Beautiful Poetry from Doris Ferleger

This is National Poetry Month and I have two poems by poet Doris Ferleger, a cousin to my tai chi friend Leah who read one of Doris’ poems at a small gathering earlier this year of people interested in reading poems or stories. Since I have not met Doris in person, I am posting a mini-bio of the poet from one of the two books  (Big Silences in a Year of Rain) Leah gave me to read:

“Doris Ferleger is a clinical psychologist, poet and essayist whose work has appeared inmanyjournals including: Bridges, California Quarterly, Comstock Review, South Carolina Review, South Dakota Review, and in anthologies entitled: Motherpoet and Journey into Motherhood. She holds an MFA in Poetry from Vermont College and is a fomer poet laureate of Montgomery County, PA. Her work won the Robert Fraser Prize for Poetry, was a finalist for the Muriel Craft Bailey Memorial Award and the Beatrice Hawley  award, and a semifinalist for the Brittingham  Prize in Poetry and the Many Mountains Moving Press Poetry Prize.”

Need I say more? Doris’ poetry is deep and often sad, and very beautiful. Here is one poem from each of the two books I have on hand.

“Picture Over the Edge” from as the moon has breath by doris ferleger

Above my desk gladiolas
re-open every morning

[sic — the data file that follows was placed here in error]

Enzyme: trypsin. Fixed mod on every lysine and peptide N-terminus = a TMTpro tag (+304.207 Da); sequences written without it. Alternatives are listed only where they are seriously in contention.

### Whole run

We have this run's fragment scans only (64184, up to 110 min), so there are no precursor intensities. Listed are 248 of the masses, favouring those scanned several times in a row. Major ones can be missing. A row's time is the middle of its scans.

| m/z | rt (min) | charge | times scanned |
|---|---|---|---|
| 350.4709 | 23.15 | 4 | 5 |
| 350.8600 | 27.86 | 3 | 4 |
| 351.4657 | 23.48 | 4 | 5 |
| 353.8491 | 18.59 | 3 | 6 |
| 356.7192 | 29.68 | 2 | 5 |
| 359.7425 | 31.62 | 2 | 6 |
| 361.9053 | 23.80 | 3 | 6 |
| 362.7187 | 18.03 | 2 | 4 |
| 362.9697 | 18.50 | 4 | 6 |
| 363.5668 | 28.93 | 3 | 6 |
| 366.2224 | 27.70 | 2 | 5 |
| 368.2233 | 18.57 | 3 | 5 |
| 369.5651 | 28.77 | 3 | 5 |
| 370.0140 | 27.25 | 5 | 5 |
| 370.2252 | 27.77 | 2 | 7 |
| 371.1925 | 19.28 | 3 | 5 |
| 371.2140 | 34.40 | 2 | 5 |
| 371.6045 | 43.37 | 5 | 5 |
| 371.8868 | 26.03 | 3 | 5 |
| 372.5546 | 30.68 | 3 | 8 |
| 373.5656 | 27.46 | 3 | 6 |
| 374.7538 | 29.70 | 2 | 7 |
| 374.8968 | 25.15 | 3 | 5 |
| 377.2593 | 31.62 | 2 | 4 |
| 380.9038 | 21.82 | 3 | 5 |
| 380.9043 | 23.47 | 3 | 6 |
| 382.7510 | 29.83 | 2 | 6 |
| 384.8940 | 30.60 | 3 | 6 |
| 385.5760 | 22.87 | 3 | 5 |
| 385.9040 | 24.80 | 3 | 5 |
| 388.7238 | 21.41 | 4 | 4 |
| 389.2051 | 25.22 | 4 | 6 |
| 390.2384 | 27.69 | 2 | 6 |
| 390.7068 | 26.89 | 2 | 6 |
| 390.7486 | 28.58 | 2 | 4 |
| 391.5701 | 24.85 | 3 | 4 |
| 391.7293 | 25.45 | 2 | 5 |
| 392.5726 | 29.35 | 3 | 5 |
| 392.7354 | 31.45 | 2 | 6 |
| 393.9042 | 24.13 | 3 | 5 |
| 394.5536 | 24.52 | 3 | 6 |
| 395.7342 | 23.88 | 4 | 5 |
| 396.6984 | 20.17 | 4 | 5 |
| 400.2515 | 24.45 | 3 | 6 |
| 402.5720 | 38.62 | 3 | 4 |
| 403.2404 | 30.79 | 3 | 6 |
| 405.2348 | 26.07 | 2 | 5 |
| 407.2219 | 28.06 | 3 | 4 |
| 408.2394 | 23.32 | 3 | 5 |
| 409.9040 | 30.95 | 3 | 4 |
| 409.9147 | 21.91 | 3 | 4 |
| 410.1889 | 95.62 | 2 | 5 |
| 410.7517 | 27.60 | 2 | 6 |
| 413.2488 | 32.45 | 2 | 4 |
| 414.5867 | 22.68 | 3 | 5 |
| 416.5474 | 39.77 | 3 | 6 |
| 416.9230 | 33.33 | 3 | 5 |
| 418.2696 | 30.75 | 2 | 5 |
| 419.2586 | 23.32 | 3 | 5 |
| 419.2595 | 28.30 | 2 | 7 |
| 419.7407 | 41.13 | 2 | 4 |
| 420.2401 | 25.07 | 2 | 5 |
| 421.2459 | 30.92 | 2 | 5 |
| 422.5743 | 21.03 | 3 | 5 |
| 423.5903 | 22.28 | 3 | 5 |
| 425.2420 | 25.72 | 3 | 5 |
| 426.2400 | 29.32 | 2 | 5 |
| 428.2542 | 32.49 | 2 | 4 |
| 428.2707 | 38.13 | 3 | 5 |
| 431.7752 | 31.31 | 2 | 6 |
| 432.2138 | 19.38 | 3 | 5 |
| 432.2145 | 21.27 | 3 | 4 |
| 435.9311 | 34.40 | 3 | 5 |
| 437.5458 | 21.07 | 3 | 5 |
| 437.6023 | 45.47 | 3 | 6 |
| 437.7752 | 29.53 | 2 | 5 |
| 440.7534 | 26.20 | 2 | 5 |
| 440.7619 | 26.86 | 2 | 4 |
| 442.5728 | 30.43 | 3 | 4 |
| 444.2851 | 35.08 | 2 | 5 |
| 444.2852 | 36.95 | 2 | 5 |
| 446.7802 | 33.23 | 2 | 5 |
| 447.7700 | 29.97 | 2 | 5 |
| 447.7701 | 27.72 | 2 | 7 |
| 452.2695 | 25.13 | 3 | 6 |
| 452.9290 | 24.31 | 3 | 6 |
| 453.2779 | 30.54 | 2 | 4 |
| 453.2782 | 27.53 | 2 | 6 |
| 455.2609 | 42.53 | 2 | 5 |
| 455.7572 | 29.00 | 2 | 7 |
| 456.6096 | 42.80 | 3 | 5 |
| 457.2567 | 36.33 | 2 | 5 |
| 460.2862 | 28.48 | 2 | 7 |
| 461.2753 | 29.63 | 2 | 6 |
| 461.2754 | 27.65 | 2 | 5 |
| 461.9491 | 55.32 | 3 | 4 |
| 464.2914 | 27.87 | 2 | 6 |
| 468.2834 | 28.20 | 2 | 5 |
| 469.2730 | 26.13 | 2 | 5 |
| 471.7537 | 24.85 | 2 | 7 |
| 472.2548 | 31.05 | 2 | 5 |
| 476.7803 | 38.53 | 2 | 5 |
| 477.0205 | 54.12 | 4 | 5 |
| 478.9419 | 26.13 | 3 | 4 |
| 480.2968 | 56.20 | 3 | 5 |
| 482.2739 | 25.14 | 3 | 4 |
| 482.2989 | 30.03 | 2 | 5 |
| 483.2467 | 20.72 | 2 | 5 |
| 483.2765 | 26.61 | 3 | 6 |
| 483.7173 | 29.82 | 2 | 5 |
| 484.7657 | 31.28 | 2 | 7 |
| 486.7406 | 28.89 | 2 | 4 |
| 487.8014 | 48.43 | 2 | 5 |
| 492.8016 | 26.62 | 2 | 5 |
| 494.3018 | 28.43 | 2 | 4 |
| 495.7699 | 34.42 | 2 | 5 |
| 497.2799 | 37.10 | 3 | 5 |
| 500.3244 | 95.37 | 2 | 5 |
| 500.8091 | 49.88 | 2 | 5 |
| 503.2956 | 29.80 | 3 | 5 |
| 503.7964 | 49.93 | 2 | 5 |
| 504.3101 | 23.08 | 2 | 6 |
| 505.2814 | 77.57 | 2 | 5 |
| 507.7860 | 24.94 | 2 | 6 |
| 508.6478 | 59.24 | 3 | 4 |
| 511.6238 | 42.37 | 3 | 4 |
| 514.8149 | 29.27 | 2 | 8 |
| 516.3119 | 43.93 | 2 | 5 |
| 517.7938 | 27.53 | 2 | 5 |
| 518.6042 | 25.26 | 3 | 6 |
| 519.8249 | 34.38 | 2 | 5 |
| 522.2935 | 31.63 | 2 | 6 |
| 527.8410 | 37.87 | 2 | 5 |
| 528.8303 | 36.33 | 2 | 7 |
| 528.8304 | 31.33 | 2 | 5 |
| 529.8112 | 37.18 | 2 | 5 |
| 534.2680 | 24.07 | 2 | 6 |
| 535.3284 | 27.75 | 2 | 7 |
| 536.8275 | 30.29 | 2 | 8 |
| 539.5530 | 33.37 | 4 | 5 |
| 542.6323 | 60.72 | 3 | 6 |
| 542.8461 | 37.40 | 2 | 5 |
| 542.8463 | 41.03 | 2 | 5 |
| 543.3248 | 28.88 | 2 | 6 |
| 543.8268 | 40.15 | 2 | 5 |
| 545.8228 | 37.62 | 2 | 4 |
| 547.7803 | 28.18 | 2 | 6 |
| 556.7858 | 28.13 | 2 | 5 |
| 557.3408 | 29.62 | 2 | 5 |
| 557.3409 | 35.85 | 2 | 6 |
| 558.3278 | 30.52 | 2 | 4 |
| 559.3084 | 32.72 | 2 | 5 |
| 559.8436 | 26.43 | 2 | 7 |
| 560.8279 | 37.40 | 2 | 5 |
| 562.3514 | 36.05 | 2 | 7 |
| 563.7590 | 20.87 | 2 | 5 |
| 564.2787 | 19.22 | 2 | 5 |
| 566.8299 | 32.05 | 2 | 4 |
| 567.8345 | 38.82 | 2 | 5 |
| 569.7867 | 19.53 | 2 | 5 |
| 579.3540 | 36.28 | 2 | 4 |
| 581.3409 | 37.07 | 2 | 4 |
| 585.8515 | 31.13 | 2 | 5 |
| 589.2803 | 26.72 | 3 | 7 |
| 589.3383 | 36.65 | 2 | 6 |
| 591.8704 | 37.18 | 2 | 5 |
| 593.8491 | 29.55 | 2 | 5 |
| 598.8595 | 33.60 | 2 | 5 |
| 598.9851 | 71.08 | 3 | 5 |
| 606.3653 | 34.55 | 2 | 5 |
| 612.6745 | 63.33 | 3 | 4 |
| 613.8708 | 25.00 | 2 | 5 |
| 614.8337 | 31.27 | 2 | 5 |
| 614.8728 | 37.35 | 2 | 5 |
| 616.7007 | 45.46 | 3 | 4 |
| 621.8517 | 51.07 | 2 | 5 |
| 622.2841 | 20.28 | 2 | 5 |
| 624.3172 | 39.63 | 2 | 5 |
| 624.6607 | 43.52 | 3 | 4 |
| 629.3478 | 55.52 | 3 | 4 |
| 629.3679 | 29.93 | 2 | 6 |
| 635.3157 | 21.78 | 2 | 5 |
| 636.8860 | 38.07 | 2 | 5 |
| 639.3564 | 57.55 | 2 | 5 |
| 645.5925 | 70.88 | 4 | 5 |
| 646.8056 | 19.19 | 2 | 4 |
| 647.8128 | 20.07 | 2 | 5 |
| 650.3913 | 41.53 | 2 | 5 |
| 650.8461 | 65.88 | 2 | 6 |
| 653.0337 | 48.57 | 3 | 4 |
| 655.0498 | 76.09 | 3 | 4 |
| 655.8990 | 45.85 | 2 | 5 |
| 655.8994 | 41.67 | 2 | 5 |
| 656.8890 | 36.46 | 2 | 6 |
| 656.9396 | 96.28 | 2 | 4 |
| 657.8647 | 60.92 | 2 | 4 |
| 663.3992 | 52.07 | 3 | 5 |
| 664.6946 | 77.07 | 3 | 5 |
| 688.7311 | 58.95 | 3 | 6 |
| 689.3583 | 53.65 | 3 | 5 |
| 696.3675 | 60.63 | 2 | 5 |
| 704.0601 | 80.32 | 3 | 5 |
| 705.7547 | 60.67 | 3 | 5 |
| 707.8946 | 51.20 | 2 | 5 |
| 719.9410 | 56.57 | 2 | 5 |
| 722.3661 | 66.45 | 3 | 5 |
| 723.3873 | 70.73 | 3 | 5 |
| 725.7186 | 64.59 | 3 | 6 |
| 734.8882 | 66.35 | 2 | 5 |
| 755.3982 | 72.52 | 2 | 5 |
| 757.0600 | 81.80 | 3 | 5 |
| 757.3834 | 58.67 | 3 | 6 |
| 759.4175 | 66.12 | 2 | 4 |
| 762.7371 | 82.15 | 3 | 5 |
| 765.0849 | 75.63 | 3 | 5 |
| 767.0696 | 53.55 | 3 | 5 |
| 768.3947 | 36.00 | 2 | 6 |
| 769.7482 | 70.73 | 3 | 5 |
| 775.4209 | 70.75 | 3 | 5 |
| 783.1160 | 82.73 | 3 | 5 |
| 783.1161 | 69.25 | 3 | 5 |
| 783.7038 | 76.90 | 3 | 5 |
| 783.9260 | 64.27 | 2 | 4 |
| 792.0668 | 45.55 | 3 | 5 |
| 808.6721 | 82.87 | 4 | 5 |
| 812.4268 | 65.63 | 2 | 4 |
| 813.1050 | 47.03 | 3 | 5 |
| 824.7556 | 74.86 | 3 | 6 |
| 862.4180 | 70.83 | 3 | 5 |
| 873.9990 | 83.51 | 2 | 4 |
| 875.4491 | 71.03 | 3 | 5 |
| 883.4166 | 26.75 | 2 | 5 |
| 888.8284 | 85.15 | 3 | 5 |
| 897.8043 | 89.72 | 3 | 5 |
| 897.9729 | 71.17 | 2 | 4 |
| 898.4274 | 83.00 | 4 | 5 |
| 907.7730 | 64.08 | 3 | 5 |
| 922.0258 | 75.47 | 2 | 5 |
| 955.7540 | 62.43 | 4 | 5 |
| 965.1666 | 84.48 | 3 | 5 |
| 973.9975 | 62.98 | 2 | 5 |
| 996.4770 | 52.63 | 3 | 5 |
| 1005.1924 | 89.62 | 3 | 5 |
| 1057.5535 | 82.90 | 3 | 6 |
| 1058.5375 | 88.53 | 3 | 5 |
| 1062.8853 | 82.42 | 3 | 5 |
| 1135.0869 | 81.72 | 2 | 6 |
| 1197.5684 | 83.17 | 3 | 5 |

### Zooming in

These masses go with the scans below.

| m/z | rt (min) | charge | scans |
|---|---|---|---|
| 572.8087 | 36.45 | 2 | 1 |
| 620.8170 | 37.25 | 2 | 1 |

thick and oily on the five-
by-five foot canvas, too big
to be buried with. Some days
violet, other days vermillion
grabs me by the throat. Tight
green buds show
no signs of which color
will reveal itself
in the morning. No one can say,
not even the experts,
whether the gladiola-
shaped mass with its tissue-
thin petals, folded-
open, is made merely of dead
tissue, or cells dangerously blooming.
Why not go a little crazy?
Open, close, open, shake and shake
the painting like a kaleidoscope,
jumble the little chips of light
so much that everything turns
to shards of beauty
and no sad story
can stick.

 

“LIVING “from BIG SILENCES IN A YEAR OF RAIN

 

 

Deep snow and Bernie bought
His mother a spring handbag,
A fancy shmancy evening bag
In spring colors. She didn’t like
The colors but she kept it as a sign

Of his trust in her
Living at least until
Crocuses popped up.

The morning I walked over stones
in the creek, I was wearing a pale yellow
gauzy dress with tiny spring flowers tied
in bouquets all over and those girlish puffy sleeves
and a young man was playing
a harmonica
in the clover grass and it wasn’t
a dream that I was alive.

Both books published by: MAIN STREET RAG PUBLISHING COMPANY, Charlotte, North Carolina, www.MainStreetRag.com  (Both under $15.00)

Happy Spring!  Happy Passover! Happy National Poetry Month!

 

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